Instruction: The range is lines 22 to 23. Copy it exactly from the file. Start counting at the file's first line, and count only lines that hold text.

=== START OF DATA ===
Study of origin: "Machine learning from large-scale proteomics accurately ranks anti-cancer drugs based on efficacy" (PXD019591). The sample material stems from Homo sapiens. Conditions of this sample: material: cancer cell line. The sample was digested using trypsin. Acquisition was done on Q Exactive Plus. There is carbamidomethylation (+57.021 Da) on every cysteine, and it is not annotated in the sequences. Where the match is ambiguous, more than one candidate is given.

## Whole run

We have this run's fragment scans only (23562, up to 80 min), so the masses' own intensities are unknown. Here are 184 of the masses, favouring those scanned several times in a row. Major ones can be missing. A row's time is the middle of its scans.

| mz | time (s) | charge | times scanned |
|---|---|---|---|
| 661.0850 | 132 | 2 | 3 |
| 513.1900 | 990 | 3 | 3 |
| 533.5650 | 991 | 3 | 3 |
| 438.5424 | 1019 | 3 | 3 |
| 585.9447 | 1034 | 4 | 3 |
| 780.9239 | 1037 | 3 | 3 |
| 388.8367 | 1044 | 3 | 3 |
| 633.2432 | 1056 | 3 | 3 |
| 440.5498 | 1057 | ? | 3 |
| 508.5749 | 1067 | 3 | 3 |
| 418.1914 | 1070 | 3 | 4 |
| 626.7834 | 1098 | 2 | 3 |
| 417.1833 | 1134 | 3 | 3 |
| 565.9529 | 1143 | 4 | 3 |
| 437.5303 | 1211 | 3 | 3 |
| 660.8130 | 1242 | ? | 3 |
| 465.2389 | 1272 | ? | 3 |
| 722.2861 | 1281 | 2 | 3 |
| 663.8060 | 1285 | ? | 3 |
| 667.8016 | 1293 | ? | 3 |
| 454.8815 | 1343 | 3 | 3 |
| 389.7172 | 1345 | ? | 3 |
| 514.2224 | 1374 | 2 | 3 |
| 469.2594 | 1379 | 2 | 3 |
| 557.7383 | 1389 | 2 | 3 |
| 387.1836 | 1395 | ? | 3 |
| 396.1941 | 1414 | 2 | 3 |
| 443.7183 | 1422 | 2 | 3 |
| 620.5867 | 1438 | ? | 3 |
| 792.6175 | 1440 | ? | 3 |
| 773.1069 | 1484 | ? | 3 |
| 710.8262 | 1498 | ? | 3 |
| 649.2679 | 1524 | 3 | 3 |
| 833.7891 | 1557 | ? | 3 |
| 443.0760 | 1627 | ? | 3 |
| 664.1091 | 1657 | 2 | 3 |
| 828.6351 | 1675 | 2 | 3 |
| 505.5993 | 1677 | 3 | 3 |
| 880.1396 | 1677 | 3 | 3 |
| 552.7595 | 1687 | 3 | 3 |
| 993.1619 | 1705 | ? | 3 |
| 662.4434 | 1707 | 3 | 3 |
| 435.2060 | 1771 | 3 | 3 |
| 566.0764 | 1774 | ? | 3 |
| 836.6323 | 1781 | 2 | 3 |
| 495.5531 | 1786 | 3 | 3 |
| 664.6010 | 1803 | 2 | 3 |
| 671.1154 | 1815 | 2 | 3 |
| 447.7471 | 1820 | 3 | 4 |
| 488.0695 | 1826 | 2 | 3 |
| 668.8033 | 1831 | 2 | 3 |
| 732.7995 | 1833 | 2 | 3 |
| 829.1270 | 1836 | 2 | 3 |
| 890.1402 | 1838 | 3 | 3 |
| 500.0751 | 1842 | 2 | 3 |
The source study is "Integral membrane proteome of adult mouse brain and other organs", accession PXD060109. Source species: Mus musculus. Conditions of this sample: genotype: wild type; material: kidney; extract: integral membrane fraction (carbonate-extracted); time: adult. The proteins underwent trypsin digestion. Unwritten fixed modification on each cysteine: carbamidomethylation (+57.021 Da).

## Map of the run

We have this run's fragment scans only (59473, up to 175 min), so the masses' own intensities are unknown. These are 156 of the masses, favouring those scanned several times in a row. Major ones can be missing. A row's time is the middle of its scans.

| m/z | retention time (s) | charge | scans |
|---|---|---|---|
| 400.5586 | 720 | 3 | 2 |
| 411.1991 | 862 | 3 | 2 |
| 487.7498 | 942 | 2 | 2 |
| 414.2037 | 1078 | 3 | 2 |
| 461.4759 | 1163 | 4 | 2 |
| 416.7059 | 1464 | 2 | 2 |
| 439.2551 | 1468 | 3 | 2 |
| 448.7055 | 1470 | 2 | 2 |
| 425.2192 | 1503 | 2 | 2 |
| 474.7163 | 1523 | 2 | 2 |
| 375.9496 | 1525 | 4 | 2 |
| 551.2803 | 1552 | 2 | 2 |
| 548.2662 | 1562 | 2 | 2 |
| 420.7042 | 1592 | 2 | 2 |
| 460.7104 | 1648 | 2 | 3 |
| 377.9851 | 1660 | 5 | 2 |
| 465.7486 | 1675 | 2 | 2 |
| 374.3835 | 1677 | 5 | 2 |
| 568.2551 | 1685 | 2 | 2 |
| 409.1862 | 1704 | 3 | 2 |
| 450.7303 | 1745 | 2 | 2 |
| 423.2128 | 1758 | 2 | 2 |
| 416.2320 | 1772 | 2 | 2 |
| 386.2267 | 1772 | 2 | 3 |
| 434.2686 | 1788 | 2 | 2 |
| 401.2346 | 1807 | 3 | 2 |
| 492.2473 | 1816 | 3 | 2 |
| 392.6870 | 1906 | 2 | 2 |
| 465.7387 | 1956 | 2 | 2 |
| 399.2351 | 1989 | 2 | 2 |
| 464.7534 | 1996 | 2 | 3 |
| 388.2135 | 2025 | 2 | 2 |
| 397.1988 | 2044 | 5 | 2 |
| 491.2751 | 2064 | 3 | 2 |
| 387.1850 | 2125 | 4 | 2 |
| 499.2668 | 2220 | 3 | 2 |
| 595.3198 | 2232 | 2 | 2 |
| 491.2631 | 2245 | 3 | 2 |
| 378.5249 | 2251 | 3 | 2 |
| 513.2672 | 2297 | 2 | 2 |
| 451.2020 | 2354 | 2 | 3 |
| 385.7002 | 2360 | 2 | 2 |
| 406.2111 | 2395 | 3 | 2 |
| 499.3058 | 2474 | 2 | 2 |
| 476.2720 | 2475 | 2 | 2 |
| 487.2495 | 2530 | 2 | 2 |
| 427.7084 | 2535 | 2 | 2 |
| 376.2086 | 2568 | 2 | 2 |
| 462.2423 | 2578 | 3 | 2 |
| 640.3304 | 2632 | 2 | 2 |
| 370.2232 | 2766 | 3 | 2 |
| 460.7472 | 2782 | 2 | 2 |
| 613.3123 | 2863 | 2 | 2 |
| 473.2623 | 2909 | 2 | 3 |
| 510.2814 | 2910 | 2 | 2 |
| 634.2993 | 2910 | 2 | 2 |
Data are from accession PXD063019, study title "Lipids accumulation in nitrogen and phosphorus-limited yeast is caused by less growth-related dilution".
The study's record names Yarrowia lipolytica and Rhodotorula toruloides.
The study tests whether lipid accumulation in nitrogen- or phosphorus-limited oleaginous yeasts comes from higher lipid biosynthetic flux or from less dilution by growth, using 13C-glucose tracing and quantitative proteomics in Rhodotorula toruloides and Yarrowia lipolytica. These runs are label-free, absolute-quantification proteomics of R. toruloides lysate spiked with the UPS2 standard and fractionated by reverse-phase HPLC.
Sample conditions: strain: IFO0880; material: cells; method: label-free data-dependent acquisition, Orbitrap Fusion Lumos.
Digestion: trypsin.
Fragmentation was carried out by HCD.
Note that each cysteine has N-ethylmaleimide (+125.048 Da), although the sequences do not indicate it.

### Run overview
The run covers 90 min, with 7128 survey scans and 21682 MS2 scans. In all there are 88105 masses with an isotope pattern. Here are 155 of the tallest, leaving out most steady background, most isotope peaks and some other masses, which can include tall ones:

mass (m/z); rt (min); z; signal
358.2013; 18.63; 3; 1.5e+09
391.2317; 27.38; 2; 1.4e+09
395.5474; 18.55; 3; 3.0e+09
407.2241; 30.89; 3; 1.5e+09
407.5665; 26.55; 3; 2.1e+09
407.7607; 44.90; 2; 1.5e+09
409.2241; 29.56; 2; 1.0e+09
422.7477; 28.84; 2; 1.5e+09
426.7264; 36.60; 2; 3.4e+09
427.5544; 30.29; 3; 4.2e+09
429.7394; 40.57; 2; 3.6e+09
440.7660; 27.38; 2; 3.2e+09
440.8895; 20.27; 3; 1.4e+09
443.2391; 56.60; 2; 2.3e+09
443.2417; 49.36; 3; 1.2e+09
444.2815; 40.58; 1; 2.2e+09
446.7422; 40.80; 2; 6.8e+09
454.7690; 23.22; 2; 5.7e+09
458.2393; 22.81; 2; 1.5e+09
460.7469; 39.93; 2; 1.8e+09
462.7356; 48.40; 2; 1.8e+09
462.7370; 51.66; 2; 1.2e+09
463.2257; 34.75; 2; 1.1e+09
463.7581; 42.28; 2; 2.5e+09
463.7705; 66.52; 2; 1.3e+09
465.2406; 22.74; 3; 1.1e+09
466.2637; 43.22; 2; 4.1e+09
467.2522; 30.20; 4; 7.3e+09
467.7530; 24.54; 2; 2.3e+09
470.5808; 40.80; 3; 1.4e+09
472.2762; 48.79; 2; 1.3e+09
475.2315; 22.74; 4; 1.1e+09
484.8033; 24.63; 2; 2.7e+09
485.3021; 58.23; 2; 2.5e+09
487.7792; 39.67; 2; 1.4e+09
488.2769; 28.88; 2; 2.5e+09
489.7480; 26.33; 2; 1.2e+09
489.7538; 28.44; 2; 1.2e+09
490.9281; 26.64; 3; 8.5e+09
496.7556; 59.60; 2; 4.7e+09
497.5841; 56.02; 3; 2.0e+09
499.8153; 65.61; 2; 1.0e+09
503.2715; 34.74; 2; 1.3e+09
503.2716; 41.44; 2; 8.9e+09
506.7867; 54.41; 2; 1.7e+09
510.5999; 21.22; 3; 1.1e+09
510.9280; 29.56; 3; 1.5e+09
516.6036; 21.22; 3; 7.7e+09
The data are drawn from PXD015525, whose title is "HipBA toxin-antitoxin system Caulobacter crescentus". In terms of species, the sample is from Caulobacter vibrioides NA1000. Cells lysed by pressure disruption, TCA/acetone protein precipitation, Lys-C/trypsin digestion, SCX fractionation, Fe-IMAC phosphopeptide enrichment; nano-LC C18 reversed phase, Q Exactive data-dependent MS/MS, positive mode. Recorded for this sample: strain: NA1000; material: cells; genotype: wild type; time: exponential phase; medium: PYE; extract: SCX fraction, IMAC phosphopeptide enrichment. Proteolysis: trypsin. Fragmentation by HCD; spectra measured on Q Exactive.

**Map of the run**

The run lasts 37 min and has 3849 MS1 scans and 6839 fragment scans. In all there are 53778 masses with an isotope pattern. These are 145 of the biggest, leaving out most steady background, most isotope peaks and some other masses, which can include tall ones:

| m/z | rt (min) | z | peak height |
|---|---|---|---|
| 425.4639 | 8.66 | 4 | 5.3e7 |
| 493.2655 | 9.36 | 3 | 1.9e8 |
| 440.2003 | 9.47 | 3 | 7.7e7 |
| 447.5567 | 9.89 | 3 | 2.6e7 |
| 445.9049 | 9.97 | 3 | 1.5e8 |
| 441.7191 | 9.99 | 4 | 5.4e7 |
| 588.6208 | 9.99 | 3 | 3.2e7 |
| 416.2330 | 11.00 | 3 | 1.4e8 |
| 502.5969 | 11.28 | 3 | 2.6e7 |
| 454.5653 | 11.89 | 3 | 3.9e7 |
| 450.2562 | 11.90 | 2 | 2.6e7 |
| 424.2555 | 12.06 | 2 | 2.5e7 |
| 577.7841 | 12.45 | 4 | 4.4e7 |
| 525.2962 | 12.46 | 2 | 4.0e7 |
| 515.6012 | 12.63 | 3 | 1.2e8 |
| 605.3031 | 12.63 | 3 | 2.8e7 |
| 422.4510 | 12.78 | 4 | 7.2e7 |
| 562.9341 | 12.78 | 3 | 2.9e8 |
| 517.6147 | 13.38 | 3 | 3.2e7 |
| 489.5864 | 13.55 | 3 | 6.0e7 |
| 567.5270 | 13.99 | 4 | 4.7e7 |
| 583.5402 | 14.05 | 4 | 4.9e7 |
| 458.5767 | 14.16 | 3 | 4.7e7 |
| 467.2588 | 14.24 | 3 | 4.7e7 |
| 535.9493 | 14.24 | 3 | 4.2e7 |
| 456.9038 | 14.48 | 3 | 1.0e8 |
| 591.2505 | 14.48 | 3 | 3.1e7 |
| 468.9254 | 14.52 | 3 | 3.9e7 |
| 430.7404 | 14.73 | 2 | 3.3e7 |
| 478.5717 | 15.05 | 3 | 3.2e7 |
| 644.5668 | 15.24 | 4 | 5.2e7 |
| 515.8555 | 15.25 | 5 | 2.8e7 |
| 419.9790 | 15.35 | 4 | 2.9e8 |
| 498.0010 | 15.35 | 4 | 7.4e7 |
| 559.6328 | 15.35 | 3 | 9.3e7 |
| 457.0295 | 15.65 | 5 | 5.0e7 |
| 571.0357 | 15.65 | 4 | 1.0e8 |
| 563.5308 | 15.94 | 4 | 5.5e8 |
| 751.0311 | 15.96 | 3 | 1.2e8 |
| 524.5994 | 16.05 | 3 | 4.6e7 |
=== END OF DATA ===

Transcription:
| 465.2389 | 1272 | ? | 3 |
| 722.2861 | 1281 | 2 | 3 |